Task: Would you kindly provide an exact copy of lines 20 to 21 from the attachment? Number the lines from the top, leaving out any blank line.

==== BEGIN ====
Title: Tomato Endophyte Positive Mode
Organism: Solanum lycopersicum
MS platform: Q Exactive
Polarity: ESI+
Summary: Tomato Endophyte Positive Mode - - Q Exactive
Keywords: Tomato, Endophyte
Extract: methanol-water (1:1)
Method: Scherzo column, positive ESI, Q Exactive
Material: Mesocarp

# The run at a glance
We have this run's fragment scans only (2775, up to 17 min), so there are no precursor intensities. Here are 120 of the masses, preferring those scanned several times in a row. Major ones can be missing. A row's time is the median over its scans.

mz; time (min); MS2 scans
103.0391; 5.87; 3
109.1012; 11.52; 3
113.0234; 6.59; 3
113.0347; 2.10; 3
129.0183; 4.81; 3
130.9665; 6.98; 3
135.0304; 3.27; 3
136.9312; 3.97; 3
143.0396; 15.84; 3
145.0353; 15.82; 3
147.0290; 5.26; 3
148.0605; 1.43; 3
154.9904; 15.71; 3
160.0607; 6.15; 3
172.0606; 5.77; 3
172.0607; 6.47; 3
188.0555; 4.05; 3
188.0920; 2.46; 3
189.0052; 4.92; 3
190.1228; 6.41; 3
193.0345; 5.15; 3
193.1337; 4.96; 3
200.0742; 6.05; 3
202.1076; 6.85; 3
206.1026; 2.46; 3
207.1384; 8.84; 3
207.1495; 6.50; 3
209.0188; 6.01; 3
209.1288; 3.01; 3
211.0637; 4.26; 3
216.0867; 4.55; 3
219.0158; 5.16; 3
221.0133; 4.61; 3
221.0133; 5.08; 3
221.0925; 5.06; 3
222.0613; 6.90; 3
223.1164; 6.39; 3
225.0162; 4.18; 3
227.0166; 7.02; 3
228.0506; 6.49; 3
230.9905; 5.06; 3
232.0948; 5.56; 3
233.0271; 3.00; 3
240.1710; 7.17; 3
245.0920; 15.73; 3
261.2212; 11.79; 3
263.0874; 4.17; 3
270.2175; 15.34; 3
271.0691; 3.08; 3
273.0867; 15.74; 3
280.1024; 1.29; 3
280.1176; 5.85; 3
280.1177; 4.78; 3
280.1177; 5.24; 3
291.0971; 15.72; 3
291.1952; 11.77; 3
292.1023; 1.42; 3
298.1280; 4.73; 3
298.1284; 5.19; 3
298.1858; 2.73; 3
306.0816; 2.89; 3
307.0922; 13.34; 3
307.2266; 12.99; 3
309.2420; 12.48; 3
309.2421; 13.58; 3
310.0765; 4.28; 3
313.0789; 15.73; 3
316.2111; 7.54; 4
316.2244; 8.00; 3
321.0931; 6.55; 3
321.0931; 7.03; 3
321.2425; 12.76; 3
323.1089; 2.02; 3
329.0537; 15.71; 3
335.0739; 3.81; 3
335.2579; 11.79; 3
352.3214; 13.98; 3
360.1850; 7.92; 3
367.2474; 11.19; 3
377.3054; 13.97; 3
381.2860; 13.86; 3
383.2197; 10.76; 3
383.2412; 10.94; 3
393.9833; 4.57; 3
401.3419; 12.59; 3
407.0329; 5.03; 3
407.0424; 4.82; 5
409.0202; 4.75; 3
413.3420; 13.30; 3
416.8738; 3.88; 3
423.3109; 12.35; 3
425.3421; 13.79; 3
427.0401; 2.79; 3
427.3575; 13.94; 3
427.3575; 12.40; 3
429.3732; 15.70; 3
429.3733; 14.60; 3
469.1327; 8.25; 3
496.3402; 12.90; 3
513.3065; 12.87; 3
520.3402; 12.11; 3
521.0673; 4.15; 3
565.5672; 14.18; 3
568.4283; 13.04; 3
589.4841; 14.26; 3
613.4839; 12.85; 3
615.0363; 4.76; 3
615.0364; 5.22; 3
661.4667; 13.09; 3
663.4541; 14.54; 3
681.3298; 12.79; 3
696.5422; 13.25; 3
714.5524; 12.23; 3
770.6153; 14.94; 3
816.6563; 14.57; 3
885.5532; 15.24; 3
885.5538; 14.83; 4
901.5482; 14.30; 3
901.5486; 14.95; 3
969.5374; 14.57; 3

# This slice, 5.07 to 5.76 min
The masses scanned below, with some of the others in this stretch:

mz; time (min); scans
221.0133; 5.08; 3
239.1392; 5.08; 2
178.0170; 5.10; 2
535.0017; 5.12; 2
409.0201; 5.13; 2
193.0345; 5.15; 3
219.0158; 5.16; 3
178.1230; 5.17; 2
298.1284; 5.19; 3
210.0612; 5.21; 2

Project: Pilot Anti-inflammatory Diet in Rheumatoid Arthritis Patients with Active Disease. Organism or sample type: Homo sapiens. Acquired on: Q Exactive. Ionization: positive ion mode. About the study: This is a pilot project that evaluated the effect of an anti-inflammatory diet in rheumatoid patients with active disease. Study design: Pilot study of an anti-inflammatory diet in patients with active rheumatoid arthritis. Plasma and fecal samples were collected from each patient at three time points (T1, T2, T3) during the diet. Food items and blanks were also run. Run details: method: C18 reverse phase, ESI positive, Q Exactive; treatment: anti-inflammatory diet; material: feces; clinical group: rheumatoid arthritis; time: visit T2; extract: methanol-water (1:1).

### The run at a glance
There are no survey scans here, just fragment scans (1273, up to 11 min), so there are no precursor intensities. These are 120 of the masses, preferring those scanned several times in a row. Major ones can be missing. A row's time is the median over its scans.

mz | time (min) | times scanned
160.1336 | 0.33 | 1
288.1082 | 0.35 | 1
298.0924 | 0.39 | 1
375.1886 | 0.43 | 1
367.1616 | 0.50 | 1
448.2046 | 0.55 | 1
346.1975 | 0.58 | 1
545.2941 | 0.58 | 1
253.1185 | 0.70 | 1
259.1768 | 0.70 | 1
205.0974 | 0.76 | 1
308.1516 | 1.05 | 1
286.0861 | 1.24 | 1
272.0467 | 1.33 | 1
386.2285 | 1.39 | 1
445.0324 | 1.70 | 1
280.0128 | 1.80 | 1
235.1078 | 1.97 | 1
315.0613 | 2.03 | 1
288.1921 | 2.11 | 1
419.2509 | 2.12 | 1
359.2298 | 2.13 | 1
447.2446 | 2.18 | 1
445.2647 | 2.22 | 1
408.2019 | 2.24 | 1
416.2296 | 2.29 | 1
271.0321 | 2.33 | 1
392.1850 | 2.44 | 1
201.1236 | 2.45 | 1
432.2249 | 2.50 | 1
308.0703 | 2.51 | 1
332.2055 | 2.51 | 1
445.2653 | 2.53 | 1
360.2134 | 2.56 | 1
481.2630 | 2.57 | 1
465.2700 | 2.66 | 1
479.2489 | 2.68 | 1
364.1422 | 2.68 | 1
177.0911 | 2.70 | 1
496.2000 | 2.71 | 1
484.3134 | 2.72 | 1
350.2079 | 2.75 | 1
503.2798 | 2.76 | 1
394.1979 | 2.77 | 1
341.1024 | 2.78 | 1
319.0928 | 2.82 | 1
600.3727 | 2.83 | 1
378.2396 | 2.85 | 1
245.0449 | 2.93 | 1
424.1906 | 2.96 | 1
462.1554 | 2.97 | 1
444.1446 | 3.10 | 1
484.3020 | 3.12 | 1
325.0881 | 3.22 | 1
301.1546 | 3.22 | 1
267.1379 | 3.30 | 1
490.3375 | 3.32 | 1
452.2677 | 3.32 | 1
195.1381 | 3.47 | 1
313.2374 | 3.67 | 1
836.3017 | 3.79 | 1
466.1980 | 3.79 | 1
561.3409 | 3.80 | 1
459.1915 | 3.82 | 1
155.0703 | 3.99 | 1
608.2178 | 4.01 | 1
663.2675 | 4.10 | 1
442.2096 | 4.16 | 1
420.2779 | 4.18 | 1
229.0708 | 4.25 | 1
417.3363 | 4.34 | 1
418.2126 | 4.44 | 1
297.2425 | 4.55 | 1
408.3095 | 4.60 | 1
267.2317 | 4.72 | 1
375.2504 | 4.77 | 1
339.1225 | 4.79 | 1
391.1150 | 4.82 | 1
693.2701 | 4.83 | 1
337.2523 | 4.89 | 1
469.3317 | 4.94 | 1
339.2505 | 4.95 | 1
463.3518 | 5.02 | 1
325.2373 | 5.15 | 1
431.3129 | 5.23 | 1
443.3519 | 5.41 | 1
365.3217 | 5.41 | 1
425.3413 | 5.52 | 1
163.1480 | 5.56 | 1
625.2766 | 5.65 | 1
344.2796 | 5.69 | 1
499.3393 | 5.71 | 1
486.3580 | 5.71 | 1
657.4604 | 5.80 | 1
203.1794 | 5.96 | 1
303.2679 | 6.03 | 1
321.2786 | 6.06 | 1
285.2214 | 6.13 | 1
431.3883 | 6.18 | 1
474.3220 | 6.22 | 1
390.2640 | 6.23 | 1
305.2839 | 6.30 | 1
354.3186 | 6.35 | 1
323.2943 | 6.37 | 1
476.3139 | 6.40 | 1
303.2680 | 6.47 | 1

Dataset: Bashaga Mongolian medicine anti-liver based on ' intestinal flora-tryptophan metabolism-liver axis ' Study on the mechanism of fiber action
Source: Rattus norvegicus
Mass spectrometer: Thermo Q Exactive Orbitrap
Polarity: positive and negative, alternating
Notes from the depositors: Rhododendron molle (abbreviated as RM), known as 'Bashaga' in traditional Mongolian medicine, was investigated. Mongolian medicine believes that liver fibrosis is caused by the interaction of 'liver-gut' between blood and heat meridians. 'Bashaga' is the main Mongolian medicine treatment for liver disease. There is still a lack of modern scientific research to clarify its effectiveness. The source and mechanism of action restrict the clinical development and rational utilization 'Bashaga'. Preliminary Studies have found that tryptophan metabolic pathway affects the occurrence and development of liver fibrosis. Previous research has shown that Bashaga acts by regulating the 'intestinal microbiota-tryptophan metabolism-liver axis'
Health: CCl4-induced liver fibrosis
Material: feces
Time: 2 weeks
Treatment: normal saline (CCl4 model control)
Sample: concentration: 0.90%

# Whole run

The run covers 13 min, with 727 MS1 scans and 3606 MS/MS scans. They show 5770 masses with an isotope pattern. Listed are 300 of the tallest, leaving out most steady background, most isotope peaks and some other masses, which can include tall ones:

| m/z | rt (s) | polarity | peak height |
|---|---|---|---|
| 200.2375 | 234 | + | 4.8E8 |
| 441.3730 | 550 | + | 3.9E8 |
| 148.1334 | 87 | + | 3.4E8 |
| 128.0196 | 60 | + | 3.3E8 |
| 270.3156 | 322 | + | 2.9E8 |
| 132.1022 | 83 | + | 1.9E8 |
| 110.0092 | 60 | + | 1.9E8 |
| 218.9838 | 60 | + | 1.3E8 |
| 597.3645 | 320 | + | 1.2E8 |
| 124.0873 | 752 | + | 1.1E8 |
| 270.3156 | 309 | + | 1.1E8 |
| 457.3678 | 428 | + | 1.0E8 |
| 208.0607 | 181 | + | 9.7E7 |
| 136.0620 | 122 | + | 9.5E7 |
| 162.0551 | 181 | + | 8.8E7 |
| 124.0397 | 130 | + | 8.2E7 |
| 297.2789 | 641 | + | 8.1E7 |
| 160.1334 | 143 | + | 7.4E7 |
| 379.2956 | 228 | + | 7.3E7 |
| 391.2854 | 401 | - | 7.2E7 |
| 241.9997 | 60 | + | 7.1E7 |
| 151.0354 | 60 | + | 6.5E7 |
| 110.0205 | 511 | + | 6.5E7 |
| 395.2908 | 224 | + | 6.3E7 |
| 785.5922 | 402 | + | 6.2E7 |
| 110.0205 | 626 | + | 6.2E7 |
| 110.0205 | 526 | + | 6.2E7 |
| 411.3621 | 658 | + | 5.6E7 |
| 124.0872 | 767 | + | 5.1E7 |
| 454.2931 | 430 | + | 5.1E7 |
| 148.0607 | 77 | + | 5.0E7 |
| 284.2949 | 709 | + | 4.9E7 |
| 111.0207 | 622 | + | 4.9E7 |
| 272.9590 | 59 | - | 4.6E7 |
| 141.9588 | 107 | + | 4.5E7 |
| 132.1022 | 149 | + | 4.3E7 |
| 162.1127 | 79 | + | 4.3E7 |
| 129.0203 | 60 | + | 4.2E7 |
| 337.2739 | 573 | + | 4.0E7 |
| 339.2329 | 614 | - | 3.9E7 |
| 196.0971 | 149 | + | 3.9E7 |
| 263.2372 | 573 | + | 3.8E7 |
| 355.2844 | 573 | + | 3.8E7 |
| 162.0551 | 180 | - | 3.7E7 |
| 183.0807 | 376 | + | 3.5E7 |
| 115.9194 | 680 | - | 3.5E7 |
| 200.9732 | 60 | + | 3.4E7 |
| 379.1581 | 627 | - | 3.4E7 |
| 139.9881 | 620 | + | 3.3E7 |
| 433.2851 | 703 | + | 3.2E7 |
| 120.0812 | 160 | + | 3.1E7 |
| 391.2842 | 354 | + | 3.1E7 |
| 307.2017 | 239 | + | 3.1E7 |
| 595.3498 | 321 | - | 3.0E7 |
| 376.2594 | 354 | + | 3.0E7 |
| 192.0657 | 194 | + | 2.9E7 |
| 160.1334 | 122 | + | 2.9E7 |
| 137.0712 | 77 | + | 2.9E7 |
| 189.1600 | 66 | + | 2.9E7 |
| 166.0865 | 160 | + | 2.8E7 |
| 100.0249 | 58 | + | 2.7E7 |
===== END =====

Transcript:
136.9312; 3.97; 3
143.0396; 15.84; 3